Understanding how protein toxins interact with cellular processes is crucial for developing more effective treatments for affected patients. Frederic Bard at the A*STAR Institute of Molecular and Cell Biology and co-workers have now used a genetic screening procedure to identify potential target molecules that could be used as antidotes for the problematic protein toxins ricin and Pseudomonas exotoxin.
Ricin is found in beans (pictured) of the plant Ricinus communis, which is used for castor oil production and relatively easy to obtain and prepare, as well as being stable when purified and dried. However, it is also potentially lethal when inhaled, even in tiny amounts. Pseudomonas exotoxin, on the other hand, is produced by the medically important bacterium Pseudomonas aeruginosa. The species is an opportunistic pathogen that often attacks burn wounds and weakened immune systems, and is a common lung infection in cystic fibrosis patients. Once an infection has started, the bacterium secretes the exotoxin, which damages cells and tissues.
Like many other toxins, ricin and Pseudomonas exotoxin disrupt protein synthesis. To achieve this disruption, however, they must first reach the inner core of cells by following the retrograde membrane traffic pathway—a complex route inside the cells. “We wish to understand how the toxins can hijack the retrograde pathway,” explains Bard. “We knew from previous studies that these proteins need components of this pathway, but the extent of this has been unclear.”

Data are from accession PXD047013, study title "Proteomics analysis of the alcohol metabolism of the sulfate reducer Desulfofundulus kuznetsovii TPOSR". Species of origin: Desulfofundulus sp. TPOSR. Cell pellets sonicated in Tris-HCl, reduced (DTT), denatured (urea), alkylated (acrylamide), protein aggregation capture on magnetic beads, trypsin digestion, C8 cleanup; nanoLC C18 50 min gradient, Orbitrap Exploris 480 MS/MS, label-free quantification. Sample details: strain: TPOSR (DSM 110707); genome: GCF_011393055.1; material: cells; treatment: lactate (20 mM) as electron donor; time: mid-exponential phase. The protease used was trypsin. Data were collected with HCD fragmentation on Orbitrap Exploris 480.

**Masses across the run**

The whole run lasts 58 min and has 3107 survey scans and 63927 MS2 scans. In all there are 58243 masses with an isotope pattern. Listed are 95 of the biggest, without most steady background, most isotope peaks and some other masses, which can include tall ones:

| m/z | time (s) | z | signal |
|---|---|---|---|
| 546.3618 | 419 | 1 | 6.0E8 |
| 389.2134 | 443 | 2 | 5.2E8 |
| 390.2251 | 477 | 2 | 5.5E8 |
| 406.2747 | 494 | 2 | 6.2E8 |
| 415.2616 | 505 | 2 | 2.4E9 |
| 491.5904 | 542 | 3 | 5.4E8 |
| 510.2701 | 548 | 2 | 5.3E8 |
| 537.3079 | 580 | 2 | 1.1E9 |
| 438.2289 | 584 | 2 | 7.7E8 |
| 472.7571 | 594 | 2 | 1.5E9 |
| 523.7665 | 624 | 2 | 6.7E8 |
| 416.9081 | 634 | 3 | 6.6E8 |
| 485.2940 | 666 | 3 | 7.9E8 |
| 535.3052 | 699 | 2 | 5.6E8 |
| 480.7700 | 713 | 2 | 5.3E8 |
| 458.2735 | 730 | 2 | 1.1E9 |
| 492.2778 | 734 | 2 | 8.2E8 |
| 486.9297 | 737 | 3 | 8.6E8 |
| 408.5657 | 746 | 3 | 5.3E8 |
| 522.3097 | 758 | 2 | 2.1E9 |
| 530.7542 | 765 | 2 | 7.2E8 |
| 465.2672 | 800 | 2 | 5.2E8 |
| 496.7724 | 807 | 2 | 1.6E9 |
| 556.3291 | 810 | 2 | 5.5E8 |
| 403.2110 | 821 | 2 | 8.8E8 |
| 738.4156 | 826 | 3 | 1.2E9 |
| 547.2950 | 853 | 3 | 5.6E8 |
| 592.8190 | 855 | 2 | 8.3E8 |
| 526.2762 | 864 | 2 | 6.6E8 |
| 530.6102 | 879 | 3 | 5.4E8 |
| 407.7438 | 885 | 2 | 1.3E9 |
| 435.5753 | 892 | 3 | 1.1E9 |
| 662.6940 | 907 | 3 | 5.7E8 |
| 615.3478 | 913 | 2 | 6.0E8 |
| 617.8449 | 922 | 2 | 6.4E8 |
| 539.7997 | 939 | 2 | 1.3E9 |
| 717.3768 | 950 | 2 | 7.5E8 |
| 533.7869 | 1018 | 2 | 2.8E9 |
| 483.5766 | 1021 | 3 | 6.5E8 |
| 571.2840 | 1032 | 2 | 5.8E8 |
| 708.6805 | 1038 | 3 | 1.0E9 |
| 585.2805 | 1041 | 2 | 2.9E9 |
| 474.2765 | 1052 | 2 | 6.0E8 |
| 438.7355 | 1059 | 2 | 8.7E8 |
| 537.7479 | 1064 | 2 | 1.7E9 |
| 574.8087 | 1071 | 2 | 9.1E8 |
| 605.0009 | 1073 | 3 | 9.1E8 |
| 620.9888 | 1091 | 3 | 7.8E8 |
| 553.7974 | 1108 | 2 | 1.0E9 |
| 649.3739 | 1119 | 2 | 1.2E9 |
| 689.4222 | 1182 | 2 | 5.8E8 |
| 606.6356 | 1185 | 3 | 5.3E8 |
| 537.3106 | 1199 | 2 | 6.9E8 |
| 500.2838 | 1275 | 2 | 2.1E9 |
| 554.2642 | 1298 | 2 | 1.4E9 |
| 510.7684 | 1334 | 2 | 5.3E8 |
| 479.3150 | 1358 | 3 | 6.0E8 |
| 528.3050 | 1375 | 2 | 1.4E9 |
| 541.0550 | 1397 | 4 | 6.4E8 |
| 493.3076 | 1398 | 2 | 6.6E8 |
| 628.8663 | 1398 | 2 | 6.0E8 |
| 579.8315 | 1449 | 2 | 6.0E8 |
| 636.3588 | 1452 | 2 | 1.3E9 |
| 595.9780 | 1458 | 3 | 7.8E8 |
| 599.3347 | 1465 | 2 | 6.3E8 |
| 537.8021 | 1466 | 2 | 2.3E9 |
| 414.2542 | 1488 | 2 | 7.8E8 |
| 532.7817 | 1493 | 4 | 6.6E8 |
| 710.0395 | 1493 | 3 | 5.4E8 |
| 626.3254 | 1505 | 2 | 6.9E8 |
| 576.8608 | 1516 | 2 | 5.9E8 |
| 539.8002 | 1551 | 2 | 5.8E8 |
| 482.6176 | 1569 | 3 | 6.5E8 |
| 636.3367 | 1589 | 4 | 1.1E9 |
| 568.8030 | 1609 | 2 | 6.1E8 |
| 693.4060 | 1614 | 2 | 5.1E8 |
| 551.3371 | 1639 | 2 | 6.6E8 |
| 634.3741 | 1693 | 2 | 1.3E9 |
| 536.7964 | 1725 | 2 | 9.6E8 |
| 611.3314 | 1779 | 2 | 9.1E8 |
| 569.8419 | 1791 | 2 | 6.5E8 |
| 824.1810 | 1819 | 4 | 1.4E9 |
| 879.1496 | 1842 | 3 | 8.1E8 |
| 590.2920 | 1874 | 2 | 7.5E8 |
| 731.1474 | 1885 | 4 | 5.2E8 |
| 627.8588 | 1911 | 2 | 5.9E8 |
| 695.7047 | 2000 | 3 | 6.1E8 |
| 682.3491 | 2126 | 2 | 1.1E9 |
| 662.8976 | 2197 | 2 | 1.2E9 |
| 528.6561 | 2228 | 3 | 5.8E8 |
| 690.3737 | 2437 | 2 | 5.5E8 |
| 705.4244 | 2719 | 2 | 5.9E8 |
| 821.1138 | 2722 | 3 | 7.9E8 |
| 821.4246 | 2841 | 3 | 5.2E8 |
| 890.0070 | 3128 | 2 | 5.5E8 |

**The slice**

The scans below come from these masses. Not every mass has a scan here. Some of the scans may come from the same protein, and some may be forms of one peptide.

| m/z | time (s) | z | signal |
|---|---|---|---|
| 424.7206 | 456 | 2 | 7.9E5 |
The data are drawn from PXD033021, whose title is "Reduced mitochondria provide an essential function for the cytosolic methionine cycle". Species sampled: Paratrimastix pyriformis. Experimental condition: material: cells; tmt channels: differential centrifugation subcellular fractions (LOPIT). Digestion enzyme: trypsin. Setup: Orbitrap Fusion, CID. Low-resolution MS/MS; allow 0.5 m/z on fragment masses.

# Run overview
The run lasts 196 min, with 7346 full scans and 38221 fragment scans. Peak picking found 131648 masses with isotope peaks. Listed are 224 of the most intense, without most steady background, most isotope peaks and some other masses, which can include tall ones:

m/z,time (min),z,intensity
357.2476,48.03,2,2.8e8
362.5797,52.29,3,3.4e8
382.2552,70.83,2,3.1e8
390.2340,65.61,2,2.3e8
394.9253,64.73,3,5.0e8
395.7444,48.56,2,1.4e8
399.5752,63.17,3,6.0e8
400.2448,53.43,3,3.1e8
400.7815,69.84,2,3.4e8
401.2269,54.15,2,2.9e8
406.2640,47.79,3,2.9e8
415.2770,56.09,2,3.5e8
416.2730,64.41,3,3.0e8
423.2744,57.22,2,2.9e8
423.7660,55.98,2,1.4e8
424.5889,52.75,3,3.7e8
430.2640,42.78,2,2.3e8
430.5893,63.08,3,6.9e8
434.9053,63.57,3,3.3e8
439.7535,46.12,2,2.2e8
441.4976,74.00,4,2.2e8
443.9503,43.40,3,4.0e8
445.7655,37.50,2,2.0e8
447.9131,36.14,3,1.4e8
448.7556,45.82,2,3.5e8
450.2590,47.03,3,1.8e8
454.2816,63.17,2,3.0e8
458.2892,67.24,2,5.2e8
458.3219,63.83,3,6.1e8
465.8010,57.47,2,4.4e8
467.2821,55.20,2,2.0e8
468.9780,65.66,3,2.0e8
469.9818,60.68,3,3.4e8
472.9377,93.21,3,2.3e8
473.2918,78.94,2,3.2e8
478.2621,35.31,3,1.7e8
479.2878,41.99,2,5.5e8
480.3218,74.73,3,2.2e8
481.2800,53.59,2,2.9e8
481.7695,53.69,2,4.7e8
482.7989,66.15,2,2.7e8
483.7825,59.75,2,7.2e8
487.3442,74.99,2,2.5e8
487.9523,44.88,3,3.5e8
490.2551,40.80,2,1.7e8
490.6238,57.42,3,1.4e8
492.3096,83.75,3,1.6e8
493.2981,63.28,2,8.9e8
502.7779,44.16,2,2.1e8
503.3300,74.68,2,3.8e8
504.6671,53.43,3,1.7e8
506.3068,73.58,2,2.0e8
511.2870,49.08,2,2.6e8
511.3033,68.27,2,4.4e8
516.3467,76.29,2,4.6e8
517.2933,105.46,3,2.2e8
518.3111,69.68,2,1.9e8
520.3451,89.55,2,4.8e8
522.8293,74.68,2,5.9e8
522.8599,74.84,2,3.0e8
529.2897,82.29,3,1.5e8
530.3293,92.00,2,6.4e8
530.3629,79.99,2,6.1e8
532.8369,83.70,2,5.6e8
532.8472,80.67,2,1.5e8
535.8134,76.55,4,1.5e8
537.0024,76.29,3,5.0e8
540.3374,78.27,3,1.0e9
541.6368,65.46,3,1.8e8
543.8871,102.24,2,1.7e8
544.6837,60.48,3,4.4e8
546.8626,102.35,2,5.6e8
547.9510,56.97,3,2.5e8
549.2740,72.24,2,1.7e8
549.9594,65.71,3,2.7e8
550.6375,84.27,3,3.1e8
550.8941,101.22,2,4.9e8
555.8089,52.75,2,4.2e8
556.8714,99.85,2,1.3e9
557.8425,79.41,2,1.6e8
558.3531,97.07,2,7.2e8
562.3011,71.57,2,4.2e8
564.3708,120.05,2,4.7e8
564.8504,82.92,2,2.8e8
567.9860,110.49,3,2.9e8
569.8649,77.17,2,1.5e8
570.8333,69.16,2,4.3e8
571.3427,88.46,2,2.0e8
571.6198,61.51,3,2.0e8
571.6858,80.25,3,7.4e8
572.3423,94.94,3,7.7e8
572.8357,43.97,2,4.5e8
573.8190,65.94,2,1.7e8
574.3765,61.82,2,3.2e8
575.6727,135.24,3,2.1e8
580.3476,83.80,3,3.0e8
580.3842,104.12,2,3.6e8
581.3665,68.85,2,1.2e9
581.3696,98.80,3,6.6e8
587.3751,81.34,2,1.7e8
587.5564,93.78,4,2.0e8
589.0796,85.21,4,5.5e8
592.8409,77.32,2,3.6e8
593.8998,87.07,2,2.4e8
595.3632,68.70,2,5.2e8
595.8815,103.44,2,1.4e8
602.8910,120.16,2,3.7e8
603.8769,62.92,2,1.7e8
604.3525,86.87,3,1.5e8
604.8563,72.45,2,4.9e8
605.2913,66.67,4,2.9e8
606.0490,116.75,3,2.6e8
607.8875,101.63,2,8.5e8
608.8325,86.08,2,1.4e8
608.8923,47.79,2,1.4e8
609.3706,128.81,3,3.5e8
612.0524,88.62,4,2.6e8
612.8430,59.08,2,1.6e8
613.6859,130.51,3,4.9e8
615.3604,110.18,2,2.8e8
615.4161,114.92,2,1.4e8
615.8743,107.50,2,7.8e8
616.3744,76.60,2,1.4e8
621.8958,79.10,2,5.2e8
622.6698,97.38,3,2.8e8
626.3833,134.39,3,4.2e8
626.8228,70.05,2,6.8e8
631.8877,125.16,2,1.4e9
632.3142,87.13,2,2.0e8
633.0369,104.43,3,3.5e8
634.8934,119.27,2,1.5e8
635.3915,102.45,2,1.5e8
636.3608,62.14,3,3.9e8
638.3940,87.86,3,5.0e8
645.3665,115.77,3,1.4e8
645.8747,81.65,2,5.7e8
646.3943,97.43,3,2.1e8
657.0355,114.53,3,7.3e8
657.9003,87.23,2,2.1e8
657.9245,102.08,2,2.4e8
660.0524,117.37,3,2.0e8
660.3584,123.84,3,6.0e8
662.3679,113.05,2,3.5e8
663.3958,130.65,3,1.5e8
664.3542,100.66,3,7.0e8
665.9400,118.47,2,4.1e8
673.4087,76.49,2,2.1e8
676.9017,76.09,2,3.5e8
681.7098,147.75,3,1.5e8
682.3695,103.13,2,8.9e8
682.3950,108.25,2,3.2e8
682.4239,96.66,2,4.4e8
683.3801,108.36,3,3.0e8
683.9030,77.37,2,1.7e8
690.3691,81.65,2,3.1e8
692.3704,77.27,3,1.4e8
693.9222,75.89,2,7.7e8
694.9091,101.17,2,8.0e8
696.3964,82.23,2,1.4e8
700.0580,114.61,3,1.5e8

The researchers searched for host molecules required by both toxins that enable them to enter cells. Bard and his team aimed to block the expression of host genes individually and to see whether the toxins could still enter the cells in the absence of the proteins encoded by these genes. To achieve this on a large scale, they used RNA interference technology to screen the human genome efficiently for the necessary genes.
“We showed that each toxin requires several hundred host molecules, but that the actual amount of overlap between both sets of required genes is quite modest,” says Bard. Despite this, many of the genes shown by Bard’s team to be important gene-encoding proteins in membrane traffic are also found in similar cell compartments and structures.
“Our findings suggest that ricin and exotoxin exploit two intertwined retrograde pathways that converge and diverge at multiple points,” says Bard. The researchers hope that their work will contribute to the development of effective toxin antidotes and therapeutic treatments with limited side effects.
The A*STAR-affiliated researchers contributing to this research are from the Institute of Molecular and Cell Biology.